If you live in Ohio, are divorced, and are subject to a child support order, there's something you need to think about if you're contemplating remarriage. Will your remarriage affect support obligations? This article should give you some insight into that subject. If you have questions after reading this article, you should contact a local family law attorney for advice.
Guidelines, enacted by the legislature, control child support awards in Ohio. The basic elements determining the total support amount are the parents' combined income, and the number of children involved. Other items considered are health care coverage for the children and employment-related child care costs.
For the purpose of calculating support, income includes, but is not limited to:
"Income" excludes any income earned by a parent's new spouse.
In calculating support, the guidelines allow a number of deductions from income, including one for a parent's other minor children (who are not the subject of the child support order) living with the parent.
You can find more information about the child support guidelines at the Ohio Department of Job and Family Services Office of Child Support website.
In addition to a parent's actual income, a court may attribute or "impute" potential income to a parent, if it determines that the parent is voluntarily unemployed or underemployed. In deciding whether to do this, and in what amount, the court looks at certain criteria, including:
It's a rebuttable presumption that a child support award under the guidelines is correct. "Rebuttable" means that there are circumstances in which the court can find that using the guidelines may be unjust or inappropriate, and would not be in the best interest of the child.
The child support guidelines present a number of factors a court may consider in deciding whether to deviate from the guidelines. Some of these are:
Can a child support order ever be changed? Absolutely. But in order to succeed, the party requesting the modification must prove that there's been a substantial change in circumstances since the last support order was entered. This change must be one that wasn't contemplated when the first order was entered.
More information on modifying a child support order in Ohio can be found at the Office of Child Support website.
The question now is, does remarriage constitute a change of circumstances that would justify modifying a child support order?
Unlike some other states, Ohio doesn't beat around the bush when it comes to the issue of remarriage and child support. There's an Ohio law that specifically states that the remarriage of a nonresidential parent (the parent with whom the child doesn't primarily reside) may justify a modification of child support. And although this particular law doesn't mention the residential (custodial) parent, an Ohio court case holds that the remarriage of the custodial parent may also be considered in determining the need for child support. What's the basis for this thinking?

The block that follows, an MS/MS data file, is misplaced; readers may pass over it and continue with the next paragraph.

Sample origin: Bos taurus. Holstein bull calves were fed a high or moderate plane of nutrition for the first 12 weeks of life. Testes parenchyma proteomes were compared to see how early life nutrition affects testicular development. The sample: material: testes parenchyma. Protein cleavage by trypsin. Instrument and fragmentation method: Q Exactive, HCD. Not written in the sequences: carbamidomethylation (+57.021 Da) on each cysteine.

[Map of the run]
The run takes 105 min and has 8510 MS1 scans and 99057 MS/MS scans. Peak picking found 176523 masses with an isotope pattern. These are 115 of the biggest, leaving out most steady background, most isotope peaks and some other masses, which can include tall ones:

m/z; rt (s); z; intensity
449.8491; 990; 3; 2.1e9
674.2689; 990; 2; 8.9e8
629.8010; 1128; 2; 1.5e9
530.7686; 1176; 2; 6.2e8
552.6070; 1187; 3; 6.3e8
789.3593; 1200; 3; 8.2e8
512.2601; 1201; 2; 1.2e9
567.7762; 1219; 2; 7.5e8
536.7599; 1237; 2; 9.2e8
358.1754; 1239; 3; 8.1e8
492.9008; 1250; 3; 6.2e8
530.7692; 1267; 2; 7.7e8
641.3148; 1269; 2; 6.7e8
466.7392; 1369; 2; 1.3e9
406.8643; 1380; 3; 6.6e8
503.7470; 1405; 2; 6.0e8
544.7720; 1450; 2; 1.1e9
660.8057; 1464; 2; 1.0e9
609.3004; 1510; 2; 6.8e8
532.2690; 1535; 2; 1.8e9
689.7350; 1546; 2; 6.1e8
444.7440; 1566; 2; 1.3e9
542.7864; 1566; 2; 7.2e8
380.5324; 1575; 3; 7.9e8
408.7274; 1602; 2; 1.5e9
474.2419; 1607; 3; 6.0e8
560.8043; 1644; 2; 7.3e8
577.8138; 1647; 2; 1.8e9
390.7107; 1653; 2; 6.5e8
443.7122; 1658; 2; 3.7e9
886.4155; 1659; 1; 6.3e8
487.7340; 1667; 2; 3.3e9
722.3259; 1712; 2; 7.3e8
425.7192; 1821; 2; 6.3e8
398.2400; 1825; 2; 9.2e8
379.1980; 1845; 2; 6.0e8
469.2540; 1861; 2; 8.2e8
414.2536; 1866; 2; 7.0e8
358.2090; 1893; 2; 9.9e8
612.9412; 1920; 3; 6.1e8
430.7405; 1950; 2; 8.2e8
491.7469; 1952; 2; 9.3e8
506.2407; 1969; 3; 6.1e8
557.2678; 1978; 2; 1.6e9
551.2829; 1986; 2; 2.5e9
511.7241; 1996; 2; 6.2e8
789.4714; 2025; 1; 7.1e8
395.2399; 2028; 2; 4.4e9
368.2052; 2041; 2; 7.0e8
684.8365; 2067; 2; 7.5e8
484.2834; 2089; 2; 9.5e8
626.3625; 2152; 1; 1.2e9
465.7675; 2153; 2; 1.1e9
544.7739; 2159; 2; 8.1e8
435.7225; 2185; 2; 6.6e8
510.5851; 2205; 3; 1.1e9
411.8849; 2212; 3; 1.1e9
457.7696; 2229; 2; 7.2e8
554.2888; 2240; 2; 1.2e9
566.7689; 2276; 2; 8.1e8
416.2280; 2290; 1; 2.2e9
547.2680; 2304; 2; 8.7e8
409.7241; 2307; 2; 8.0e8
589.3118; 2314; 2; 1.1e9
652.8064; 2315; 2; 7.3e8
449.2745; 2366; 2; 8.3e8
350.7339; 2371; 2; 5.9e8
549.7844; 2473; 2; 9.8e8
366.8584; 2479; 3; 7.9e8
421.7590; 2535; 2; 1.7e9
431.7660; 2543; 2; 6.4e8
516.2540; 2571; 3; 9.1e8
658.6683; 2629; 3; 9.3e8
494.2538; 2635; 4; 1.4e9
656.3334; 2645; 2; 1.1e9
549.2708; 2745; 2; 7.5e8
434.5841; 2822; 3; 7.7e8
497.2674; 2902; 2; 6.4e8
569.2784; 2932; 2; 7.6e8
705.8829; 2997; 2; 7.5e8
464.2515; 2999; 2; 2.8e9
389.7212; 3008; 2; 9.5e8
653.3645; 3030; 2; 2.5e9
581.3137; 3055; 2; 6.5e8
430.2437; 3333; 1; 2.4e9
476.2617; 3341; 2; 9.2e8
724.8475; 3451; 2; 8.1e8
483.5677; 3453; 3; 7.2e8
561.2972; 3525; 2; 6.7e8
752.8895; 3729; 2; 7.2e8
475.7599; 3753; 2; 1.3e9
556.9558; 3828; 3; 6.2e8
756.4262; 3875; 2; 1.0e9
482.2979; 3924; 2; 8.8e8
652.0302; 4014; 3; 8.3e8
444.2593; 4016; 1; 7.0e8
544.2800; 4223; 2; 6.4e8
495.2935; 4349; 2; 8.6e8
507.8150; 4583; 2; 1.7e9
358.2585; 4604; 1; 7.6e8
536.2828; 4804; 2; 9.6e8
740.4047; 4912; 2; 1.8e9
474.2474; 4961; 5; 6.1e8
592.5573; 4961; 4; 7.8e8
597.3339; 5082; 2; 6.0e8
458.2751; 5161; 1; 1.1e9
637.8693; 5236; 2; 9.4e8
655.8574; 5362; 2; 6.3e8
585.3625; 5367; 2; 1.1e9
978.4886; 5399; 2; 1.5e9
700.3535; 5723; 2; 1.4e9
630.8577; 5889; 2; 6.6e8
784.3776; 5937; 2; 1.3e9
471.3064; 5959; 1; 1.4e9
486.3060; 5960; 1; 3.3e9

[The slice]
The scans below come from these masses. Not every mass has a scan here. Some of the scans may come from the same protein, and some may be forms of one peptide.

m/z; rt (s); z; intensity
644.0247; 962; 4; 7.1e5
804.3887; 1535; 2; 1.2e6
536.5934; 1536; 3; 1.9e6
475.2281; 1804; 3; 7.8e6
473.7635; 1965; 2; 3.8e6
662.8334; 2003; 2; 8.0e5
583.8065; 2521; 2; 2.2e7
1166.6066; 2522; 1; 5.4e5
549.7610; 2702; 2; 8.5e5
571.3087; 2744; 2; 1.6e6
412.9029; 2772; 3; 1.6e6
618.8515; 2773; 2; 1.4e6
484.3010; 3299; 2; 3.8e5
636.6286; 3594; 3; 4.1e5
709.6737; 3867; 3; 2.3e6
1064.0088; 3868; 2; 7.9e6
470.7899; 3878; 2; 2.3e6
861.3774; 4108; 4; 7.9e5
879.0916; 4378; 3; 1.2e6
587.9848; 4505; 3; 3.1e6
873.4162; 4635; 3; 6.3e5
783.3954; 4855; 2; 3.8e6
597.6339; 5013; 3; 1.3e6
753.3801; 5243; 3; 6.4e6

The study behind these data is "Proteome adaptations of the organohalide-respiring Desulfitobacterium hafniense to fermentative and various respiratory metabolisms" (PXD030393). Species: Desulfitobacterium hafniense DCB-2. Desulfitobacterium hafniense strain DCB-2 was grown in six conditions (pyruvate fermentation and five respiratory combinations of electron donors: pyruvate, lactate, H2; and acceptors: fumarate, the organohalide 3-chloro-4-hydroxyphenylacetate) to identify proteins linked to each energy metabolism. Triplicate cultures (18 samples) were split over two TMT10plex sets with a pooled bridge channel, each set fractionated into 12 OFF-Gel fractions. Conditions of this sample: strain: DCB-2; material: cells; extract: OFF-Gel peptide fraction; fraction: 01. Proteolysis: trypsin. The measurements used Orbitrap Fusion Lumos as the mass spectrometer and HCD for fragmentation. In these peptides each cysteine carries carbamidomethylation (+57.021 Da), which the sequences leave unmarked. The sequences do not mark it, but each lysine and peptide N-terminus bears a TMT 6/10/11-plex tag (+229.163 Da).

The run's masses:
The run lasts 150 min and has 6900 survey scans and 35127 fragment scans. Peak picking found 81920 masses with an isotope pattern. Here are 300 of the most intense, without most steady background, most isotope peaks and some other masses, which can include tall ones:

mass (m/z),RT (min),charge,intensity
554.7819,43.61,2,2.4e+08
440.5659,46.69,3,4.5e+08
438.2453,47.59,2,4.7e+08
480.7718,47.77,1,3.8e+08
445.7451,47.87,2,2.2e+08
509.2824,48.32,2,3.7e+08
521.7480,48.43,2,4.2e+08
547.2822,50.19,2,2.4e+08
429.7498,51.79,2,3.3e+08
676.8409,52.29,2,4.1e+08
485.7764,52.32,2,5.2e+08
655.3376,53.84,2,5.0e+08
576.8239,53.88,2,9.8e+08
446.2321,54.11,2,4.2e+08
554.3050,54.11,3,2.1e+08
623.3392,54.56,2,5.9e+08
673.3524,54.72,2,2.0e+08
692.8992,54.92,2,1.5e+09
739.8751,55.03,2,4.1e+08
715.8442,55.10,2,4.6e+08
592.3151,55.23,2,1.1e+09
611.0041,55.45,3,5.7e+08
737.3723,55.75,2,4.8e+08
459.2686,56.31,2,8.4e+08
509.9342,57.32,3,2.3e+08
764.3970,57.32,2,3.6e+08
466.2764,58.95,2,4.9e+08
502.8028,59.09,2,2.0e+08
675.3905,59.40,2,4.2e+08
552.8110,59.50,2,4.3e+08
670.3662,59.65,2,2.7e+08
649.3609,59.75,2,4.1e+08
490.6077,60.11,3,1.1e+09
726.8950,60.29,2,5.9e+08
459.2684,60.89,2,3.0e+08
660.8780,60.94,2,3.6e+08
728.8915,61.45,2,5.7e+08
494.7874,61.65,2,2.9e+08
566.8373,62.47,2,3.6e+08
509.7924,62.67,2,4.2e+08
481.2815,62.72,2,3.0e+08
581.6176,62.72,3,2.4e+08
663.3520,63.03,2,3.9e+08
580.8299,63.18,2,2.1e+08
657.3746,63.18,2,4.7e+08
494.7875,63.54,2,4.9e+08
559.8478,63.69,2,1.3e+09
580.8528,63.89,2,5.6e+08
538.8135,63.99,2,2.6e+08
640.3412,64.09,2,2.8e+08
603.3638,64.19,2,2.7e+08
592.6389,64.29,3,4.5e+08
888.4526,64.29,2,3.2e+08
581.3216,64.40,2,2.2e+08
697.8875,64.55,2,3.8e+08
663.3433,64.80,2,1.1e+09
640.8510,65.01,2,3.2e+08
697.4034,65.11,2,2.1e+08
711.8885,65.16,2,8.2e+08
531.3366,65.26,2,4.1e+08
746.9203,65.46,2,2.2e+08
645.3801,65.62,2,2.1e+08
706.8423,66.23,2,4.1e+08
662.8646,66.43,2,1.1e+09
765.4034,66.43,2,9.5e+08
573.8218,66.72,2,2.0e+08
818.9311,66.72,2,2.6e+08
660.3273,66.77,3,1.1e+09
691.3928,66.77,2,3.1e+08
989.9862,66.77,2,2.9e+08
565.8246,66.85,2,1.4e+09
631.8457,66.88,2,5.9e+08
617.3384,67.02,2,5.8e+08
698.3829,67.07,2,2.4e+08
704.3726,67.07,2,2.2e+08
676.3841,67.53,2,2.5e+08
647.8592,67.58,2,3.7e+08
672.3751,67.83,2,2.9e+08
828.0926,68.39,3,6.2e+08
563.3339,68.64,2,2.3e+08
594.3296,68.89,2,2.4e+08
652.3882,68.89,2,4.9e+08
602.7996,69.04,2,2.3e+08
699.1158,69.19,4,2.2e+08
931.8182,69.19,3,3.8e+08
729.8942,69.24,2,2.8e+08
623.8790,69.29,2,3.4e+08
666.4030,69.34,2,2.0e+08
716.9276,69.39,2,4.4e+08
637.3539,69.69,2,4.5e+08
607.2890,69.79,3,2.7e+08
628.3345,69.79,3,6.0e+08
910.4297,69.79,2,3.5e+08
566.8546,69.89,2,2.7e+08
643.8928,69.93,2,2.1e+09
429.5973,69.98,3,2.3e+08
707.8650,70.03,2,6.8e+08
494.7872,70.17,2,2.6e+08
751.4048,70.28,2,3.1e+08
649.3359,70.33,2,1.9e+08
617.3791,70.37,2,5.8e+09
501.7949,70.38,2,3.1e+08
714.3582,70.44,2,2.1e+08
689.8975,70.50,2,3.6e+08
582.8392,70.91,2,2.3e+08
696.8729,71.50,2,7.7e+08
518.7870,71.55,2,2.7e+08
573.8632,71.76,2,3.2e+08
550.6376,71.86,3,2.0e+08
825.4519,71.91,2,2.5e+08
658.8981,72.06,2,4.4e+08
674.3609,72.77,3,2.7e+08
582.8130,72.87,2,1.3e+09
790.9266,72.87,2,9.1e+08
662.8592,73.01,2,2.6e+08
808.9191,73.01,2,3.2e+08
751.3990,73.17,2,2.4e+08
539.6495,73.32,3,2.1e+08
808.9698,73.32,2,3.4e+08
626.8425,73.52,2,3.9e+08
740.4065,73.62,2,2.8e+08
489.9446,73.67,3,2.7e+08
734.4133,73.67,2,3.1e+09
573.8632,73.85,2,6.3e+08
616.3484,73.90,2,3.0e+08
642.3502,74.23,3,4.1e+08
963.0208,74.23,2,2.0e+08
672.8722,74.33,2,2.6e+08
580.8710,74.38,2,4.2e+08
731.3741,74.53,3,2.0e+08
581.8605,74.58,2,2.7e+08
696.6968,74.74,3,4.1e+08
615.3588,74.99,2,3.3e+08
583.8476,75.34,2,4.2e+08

Even though a new spouse's income is excluded from the initial calculation of child support under the guidelines, that doesn't mean it's irrelevant in a support order modification request. Notice that "benefits that either parent receives from remarriage" is one of the factors that can be considered regarding deviating from the support guidelines. When you remarry, in all probability your new spouse is contributing to the household expenses, such as mortgage or rent, utilities and groceries. This leads to you having more income available for child support.
A New Child From a Remarriage Can Be a Modification Factor
If remarriage results in a new child, can a court consider this in deciding whether to modify a child support order? Yes. In the past, under what is known as common law, a new child wouldn't have had an effect on child support. Your primary obligation was to the children of your prior relationship. However, that theory is falling out of favor. And, indeed, Ohio law acknowledges the need to provide for new children.
The guidelines provide an example of this, permitting an income deduction for a parent's other minor children, when calculating child support. Likewise, in considering deviating from the guidelines, the factors a court can consider include a parent's responsibility for the support of other individuals, including minor children. And Ohio case law holds that remarriage and its new obligations, including a new child, may be taken into account by the court when deciding a child support modification request.
Keep in mind that a court can consider the aspects of remarriage discussed above, in making its support modification decision. These factors don't automatically result in a child support order being changed.
The topic of remarriage and child support in Ohio is a complicated one. This article is only meant to provide an overview of the issues involved. If you find yourself in this situation, be sure to consult a qualified family law attorney with any questions you may have.